By David A. Wohl, MD – November 18, 2011

Those of us who provide care to people with HIV infection have a sneaky suspicion that our jobs and lives are not like those of health care workers attending to other diseases. Partly it is HIV itself. The sudden emergence, the activist response, the celebrity attention and, more recently, the recognition of the global consequences of the virus – makes HIV truly singular. Call it the Red Ribbon Syndrome. Then there are the patients. Providing care to young men, withering from within, felled by a virus for which we had a name but few treatments, was not easy. But, now, even though we have a formulary of HIV medications bursting with power and potential, most HIV providers would agree that taking care of HIV+ patients has only gotten harder. There are the things you can put not just a finger but a whole hand on: the poverty, substance abuse, mental illness, trauma, chaos and stigma that is at the core of the lives of those now living with HIV. And there are other things too, harder to describe – a nihilism and community wide depression that trims the internal flame of life and the will to live.

I have just completed a brief two weeks attending on the inpatient medicine service here at UNC. What started as an HIV ward is now a general medicine service with an Infectious diseases flavor. Most of those with HIV admitted to the hospital come to us. Of a typical census of, say, 15 patients, about two to three would be HIV+. But, these few patients speak volumes about where HIV has found a safe haven. Here is the story of one:

The Case:

The other day we admitted a middle-aged woman with severe pain in her left jaw radiating down her neck. She was seen at an outside hospital a month earlier for chest pain and was found to have had a myocardial infarction requiring coronary artery stenting. She was diagnosed with HIV infection 5 years ago. At that time her CD4 was 250/uL and she was prescribed Atripla. She took this medication for only a month and never returned to clinic. Why? She was terrified that her family and community would learn of her HIV. She said she felt she would be judged harshly by these people and would be an outcast. “You know how people are about HIV”, she told me during the initial history and physical.

Chest X-rayOn examination, she was very thin but lively. Her left jaw was swollen and there was a nasty looking lower molar on that side that was long over due for extraction. There was thrush in her mouth and she had decreased breath sounds at the bases of her lungs. Otherwise, the exam was pretty much unremarkable. She did not have a fever and her oxygen saturation was 98% on room air. ECG showed evidence of her prior MI. A chest X-ray, however, showed nodular densities at the bilateral lung fields, most dense at the lower lobes. A follow-up CT scan was done of her jaw, neck and chest as there was concern for Lemierre’s Syndrome (a mixed anaerobic abscess of the mouth that tracks to the jugular vein, forming clot that can shower the lungs). No abscess or clot was found and the lung portion of the scans revealed multifocal small densities in the lower lobes that were described as tubular and branching. No mediastinal adenopathy was seen.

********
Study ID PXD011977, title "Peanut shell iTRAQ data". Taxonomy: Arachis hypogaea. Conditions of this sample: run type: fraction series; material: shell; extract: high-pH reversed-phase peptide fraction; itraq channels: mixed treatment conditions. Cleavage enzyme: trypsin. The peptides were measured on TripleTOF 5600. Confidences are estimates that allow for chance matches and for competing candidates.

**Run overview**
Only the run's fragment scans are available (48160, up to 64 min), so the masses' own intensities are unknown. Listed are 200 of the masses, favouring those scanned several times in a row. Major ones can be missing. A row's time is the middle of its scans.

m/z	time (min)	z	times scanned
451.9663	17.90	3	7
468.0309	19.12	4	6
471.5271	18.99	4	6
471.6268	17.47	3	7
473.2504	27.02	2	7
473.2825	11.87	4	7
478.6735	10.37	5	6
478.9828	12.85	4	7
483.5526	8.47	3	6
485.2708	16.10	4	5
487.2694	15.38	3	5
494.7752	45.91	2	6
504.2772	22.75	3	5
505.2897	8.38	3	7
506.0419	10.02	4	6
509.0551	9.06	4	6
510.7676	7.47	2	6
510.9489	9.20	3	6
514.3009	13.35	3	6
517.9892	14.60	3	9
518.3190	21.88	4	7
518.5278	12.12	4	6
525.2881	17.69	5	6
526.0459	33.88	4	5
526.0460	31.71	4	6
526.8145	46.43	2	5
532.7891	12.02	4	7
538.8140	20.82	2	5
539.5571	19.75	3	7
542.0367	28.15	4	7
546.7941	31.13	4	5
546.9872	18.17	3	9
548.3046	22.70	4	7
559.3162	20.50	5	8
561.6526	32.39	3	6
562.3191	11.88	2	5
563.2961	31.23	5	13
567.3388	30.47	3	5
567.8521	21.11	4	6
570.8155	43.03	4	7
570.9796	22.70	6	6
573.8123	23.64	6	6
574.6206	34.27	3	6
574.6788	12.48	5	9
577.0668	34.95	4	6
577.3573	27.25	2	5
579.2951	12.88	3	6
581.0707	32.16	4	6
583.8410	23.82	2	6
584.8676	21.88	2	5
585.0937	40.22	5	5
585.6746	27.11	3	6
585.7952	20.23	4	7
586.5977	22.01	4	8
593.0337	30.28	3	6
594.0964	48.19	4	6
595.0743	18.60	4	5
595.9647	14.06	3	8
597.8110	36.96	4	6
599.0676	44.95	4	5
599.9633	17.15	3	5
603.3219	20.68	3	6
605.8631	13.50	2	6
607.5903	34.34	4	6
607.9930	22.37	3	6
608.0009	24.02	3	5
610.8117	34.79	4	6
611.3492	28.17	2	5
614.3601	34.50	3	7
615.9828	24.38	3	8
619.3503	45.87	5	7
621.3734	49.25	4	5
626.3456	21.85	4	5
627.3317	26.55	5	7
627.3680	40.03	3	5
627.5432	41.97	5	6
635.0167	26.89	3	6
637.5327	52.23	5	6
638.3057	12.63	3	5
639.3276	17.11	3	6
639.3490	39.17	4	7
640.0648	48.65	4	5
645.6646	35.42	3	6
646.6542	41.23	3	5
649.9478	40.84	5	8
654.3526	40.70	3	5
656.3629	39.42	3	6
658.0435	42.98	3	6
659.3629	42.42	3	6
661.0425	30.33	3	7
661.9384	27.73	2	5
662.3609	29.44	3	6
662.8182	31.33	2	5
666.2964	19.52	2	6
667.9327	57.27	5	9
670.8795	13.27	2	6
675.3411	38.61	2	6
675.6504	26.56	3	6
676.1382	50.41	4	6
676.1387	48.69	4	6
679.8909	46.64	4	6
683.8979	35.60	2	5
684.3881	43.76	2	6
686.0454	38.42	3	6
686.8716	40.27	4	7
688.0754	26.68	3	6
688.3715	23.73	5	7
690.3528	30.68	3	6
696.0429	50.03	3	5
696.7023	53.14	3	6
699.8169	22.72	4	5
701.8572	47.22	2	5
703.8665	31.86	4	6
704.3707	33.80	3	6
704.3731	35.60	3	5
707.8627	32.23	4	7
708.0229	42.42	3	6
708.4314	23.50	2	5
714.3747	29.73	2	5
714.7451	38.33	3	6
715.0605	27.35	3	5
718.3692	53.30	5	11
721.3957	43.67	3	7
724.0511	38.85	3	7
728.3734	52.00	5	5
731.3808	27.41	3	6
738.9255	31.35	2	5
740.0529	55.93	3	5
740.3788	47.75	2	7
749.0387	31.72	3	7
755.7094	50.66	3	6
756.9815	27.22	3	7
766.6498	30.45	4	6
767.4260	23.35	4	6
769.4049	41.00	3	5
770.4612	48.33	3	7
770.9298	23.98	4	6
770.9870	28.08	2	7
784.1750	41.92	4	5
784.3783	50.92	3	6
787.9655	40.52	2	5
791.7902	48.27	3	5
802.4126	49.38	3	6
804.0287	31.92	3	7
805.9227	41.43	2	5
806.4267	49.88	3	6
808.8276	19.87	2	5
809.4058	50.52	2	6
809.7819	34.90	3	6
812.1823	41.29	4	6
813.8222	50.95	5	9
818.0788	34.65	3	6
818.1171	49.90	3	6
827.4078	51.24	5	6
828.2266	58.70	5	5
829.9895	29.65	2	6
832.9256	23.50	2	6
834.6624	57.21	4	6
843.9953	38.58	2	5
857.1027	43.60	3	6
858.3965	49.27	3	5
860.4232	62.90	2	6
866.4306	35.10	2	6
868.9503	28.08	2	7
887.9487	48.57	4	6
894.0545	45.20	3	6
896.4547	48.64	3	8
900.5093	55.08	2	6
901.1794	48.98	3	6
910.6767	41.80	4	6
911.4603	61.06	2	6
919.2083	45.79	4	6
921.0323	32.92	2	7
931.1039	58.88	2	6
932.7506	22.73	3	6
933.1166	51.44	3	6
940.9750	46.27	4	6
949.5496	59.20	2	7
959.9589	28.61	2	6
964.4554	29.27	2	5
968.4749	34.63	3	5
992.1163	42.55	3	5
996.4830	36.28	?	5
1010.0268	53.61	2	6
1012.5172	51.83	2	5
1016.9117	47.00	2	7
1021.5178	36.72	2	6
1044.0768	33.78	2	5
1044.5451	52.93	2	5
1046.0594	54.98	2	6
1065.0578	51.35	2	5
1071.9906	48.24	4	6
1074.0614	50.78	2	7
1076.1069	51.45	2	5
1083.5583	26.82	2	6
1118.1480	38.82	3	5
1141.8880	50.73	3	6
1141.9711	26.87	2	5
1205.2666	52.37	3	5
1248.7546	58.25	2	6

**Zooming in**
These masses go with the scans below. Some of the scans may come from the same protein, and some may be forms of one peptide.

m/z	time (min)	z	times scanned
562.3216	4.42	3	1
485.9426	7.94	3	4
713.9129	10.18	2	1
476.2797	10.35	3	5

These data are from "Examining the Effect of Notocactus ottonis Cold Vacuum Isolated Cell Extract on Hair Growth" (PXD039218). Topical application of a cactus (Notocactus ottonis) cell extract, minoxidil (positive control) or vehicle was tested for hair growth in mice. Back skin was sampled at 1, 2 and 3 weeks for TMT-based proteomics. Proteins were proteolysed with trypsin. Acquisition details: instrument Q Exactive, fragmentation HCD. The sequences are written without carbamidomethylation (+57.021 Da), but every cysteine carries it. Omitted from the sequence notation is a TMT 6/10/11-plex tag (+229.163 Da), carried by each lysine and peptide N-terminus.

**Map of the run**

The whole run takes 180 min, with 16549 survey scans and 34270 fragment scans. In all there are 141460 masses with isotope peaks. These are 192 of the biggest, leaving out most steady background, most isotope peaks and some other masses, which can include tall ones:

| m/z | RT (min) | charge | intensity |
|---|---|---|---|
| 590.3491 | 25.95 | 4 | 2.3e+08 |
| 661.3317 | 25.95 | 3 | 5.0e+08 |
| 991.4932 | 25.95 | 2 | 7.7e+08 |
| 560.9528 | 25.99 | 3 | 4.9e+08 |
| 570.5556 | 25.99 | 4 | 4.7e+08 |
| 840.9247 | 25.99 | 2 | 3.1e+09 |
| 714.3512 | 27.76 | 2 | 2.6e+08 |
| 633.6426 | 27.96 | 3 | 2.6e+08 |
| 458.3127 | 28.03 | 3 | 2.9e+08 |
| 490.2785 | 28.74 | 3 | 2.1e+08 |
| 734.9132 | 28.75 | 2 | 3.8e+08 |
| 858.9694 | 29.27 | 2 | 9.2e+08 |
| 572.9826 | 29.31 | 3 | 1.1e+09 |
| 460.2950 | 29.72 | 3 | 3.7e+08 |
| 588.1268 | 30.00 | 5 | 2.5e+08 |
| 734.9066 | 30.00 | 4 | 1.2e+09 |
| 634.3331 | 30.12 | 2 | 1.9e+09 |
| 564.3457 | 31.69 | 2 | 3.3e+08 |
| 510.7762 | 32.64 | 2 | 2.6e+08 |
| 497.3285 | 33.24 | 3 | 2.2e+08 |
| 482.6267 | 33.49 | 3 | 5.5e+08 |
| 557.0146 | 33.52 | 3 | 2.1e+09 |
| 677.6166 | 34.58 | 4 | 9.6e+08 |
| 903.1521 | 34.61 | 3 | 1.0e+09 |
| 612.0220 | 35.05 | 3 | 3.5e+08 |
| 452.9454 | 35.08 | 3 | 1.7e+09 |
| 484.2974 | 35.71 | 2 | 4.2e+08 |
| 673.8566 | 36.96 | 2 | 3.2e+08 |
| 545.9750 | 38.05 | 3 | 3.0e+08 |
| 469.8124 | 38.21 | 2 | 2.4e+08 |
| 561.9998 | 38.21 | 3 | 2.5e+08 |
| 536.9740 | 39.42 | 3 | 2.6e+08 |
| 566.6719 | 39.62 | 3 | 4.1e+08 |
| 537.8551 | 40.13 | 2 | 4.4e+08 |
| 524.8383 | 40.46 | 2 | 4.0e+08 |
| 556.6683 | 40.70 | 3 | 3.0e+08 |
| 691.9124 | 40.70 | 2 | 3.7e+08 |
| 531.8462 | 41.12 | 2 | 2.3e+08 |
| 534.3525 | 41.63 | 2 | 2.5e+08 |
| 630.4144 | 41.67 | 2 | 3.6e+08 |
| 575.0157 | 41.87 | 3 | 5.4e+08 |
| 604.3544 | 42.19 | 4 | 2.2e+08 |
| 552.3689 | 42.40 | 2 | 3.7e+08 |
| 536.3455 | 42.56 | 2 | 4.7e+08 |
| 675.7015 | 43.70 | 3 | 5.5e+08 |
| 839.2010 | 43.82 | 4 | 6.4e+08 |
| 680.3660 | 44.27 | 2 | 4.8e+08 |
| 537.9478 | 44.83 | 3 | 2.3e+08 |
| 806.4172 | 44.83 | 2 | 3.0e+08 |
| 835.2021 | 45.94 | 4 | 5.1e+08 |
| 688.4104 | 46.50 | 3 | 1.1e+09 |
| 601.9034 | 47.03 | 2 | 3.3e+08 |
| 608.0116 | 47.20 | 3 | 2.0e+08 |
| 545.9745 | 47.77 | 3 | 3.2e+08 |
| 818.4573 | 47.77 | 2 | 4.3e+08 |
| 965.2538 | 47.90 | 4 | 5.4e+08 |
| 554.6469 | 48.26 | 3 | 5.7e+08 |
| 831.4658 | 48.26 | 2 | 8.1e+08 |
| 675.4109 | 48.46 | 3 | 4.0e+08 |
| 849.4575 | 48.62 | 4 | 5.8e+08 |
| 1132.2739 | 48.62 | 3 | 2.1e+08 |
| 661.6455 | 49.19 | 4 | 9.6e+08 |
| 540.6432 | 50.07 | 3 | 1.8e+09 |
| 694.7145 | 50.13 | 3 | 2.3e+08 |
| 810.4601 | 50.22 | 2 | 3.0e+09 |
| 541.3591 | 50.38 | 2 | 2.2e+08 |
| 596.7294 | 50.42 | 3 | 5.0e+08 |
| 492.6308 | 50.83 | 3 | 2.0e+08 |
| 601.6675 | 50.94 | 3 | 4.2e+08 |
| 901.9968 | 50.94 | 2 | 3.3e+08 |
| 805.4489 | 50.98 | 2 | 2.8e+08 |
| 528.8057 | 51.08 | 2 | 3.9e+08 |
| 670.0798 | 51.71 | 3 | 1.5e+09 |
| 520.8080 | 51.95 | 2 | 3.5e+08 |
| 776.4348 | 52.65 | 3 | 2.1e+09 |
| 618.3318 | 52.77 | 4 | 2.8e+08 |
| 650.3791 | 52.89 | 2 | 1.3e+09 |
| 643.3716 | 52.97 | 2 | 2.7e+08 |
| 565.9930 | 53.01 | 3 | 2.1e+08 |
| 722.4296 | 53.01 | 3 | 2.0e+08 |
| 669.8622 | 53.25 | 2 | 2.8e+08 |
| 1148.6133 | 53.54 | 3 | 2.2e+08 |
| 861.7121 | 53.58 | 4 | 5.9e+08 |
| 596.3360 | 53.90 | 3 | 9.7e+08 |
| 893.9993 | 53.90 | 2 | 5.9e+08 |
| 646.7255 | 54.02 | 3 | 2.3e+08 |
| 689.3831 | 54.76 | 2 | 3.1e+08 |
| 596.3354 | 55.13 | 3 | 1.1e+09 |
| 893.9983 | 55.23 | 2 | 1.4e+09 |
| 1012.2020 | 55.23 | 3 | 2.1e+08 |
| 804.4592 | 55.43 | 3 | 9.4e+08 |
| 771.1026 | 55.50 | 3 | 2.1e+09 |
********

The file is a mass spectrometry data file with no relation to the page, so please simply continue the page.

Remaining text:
Her CD4 cell count came back the next day at 66/uL.

The patient was placed on clindamycin IV. Dental was consulted and an extraction of her tooth scheduled. Respiratory isolation was instituted and after sputum was unable to be obtained, a bronchoscopy was performed. Bronchial lavage was sent for bacterial, fungal and mycobacterial stains and culture. Viral culture and PCP direct florescent antibody (DFA) testing was also performed. The diagnosis?

PCP was found on the DFA and on cytology. Oral TMP/SMX twice a day was added. An HIV genotype was drawn and while results of this resistance test was pending, Atripla was re-started. She was discharged with a 2 week supply of her medication, including oral clindamycin, and a follow-up appointment with dental and me in the UNC Infectious Diseases Clinic in 1 week.


The case is instructive in many ways. Foremost, the patient was someone who had suffered considerably since over the past several years due to her fear of disclosure of her HIV infection. He weight plummeted, she developed rashes and thrush and now a painfully infected tooth and PCP. Her MI a month ago may well have also been facilitated by HIV via on going inflammation and low HDL cholesterol. I spent a considerable amount of time with her discussing her fears and ways we could protect her privacy and provide on going HIV care. I think she is committed to care.

Her diagnosis of PCP is also of interest. PCP can present in myriad ways and here we had a patient with minimal pulmonary symptoms and apparently good oxygenation. Her X-ray was concerning for a non-tuberculous mycobacterial infection or fungus to me, but it was plain old PCP. Her toothache may have saved her from a more catastrophic presentation a month from now.

Lastly, the decision whether to re-start HIV therapy and what to use is worth considering. A chorus of studies demonstrate a benefit of antiretroviral therapy (including a better survival) when started earlier rather than later in the course of most opportunistic infections, especially PCP. Her virus may well have developed drug resistance during her initial course of Atripla. But, a genoptype is cooking and there is little risk of re-starting Atripla and modifying in a week or so, if necessary, when the results come in.

I will let you know if she comes to her clinic appointment.